The Shadow of the Wind Carlos Ruiz Zafon: a friend said this was one of his favorite books, and it’s sold more than 15 million copies worldwide, so perhaps my expectations were a bit too high. The book is set in 1930s Barcelona and is a fun, escapist thriller about a boy, Daniel Sempere, who sets out to find the lost novels of the author Julian Carax. Many of the characters were great and I loved the historical setting, I just felt like the book never really came together for me as much as I’d hoped.

The Invisible Life of Addie Larue by V.E. Schwab: another fun fantasy fiction novel, this one about Addie Larue, a girl who, by mistake, makes a deal with the Devil and who never ages. We follower her life from 1714 to 2020, and it’s fun to watch her through the centuries. At times, though, the novel felt a bit too Groundhog-day ish for me—not only does Addie never age, but how she shows up and engages with the world is also a bit repetitive. Still, it was enjoyable enough.

Rodham and American Wife by Curtis Sittenfeld: each book is a fictionalized account, one of Hilary Clinton and one of Laura Bush. Rodham is the better book, and it imagines a world in which Hilary Clinton never married Bill Clinton and in which she wins the Presidency in 2016. I enjoyed both books, though I had a bit more trouble following how fictionalized or not ‘American Wife’ was and its purpose seemed less clear than that of ‘Rodham.’ Still, they were interesting and original.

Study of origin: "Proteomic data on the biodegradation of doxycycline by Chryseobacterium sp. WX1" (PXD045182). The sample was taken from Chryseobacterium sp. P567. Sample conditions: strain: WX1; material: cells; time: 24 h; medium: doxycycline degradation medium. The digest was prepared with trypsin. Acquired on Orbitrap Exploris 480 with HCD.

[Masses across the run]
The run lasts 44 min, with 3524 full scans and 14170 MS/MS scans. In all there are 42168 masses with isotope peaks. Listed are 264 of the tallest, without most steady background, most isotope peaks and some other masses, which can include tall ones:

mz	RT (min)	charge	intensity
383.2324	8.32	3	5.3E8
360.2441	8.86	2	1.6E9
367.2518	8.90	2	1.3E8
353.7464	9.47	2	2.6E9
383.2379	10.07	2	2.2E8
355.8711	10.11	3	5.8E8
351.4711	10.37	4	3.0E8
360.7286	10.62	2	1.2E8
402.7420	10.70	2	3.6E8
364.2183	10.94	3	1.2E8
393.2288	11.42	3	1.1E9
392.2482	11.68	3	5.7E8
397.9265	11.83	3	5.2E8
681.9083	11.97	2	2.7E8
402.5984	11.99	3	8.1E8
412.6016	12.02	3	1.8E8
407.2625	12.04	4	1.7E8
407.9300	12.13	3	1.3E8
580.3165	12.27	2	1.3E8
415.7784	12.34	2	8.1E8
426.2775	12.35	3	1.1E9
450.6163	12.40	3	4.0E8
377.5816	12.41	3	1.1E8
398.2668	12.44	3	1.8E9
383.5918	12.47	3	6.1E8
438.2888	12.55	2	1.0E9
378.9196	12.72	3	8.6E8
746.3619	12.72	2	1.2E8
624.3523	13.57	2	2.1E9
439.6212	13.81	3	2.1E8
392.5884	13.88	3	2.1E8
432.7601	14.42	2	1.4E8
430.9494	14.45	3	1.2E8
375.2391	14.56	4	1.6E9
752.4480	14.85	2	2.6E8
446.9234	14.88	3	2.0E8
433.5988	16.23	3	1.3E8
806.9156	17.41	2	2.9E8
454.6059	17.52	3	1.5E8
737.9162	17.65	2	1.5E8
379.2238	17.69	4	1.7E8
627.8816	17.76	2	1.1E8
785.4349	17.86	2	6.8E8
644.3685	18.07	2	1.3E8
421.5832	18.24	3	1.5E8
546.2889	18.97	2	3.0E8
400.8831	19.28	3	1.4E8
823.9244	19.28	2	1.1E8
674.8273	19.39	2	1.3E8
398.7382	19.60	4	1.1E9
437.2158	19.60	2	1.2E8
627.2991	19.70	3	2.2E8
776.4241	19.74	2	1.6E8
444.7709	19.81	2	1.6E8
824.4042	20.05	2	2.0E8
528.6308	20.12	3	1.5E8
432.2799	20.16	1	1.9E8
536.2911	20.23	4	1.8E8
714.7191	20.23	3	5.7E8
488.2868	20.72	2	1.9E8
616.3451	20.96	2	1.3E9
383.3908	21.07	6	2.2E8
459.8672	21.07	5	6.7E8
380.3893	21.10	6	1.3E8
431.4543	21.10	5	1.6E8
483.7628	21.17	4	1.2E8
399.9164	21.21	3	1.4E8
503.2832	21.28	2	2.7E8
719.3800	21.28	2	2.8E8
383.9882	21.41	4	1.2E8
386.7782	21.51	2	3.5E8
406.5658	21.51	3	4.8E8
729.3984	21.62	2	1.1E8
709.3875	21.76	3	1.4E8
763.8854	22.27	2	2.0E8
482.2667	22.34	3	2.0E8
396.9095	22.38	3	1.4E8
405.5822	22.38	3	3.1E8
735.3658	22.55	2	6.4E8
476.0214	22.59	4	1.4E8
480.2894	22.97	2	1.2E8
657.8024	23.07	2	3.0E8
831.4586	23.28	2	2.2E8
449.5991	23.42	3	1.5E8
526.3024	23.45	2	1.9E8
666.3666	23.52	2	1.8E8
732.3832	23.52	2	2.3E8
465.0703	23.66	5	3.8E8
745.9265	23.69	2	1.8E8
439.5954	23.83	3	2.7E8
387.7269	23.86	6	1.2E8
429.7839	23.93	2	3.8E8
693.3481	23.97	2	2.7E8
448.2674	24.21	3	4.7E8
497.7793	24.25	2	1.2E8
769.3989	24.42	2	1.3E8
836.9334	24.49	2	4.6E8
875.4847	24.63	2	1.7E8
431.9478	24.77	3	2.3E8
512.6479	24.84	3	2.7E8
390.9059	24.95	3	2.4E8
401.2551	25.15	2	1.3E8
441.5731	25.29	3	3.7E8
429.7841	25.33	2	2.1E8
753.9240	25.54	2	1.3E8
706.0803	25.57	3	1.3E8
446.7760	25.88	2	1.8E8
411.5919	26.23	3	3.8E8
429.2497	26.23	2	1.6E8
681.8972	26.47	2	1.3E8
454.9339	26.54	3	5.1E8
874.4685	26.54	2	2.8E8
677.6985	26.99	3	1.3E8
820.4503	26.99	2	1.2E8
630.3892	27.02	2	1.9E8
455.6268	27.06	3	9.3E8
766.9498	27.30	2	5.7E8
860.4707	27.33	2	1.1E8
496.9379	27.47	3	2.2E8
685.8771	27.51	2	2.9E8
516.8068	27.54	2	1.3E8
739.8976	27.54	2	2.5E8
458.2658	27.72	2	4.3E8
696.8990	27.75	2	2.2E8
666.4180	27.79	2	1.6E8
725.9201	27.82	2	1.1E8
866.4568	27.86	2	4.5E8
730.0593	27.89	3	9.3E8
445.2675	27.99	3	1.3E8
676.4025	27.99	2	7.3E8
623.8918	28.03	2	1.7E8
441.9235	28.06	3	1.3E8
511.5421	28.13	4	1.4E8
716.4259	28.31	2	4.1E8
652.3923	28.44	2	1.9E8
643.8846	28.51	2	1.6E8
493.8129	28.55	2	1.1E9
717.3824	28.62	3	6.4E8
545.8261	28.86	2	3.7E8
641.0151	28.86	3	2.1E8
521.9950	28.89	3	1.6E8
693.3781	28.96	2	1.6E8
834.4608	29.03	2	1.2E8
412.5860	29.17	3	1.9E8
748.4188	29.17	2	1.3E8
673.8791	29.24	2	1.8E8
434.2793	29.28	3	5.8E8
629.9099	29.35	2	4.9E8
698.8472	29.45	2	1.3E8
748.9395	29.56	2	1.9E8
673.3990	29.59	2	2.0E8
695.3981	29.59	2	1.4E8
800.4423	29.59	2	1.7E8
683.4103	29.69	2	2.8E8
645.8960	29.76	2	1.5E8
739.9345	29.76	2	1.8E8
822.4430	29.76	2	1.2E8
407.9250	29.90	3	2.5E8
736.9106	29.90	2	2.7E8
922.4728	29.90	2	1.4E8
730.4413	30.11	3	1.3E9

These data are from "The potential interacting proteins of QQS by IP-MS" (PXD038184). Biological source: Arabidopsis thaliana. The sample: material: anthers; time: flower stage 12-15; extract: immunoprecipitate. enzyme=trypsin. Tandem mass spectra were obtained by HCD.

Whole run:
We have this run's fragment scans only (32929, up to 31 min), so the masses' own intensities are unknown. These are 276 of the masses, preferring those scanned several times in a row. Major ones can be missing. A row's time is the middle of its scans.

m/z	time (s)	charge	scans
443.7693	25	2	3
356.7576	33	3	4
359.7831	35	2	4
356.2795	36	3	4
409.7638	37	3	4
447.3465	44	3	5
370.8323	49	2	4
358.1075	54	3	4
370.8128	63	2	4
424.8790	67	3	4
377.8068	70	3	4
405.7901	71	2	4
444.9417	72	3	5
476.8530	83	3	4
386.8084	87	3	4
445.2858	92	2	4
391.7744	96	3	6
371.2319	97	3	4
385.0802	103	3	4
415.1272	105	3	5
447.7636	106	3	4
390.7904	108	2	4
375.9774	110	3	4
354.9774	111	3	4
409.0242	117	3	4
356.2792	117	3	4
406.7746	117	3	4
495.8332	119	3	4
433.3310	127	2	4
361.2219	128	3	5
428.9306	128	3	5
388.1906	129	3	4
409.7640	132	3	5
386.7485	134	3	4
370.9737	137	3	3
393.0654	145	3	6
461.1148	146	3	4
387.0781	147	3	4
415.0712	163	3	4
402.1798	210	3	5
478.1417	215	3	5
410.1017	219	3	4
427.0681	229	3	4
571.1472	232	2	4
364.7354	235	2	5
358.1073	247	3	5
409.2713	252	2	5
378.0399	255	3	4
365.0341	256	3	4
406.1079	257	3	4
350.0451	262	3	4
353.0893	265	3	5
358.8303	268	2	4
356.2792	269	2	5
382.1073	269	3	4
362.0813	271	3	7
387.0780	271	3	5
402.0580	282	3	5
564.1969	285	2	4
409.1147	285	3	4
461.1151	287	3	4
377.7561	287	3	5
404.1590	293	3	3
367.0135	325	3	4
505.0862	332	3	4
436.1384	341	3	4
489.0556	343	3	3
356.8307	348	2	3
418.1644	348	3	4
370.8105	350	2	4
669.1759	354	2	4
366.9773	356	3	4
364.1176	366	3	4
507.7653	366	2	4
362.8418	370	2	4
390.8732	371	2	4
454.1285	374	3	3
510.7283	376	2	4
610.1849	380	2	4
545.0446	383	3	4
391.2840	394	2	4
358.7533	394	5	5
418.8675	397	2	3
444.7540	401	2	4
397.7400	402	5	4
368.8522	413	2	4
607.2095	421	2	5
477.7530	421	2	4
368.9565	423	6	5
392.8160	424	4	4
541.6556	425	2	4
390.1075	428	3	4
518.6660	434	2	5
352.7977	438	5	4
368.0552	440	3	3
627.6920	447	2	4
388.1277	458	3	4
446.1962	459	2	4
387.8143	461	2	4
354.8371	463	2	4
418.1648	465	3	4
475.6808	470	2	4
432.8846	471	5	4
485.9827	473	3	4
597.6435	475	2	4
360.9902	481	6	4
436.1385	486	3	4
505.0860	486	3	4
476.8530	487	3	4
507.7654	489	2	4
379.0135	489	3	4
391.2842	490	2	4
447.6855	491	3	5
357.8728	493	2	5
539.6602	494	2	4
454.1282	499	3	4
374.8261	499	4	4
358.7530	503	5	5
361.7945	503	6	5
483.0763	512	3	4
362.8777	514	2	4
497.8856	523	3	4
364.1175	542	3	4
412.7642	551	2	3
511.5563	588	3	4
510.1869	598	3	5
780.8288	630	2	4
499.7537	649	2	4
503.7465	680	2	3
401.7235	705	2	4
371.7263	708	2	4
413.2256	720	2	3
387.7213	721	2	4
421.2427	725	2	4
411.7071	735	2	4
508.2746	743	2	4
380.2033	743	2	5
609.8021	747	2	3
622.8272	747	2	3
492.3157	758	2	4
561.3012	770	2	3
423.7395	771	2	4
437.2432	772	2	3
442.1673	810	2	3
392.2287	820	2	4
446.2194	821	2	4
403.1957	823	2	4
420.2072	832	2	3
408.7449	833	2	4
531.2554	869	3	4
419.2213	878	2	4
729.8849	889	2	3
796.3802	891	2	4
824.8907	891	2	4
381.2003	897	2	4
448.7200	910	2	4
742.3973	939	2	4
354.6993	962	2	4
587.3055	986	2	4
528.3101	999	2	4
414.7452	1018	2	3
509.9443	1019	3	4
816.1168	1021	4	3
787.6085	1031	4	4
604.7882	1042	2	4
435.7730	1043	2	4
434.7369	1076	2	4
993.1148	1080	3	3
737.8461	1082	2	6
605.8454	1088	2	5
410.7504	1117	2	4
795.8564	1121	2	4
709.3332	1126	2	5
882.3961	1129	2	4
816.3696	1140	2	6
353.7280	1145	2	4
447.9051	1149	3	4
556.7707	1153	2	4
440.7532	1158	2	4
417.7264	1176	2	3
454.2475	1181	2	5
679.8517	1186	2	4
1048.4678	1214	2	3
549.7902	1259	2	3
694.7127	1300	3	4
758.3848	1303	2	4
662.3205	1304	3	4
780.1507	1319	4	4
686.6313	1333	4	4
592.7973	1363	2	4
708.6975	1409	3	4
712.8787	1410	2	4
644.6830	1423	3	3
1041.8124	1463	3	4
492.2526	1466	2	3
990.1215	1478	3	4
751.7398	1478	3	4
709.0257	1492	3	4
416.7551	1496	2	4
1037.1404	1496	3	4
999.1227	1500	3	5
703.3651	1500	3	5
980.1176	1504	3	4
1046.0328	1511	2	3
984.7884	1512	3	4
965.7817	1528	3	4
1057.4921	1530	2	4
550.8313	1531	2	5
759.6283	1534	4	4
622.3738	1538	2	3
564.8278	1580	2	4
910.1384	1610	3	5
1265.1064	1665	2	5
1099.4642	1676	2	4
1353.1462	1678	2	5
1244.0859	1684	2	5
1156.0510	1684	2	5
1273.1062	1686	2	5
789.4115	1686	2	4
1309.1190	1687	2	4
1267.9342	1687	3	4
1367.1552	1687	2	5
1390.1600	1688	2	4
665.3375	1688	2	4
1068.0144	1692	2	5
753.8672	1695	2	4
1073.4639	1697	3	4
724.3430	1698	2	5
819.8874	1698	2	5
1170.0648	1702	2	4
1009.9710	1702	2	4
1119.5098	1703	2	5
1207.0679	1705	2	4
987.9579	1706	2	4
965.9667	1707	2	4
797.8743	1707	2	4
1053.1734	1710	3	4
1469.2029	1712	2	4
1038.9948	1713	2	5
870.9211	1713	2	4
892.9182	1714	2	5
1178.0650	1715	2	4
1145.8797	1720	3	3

The Midnight Library by Matt Haig: this book was a NYTimes bestseller and on lots of ‘best of’ 2020 lists. It’s the story of Nora Seed, an unhappy woman who has the chance to visit a place between life and death—the Midnight Library—and explore the many lives she didn’t live. I enjoyed many parts of the book, and the various paths Nora explored…it just didn’t ever become more than the sum of its parts for me.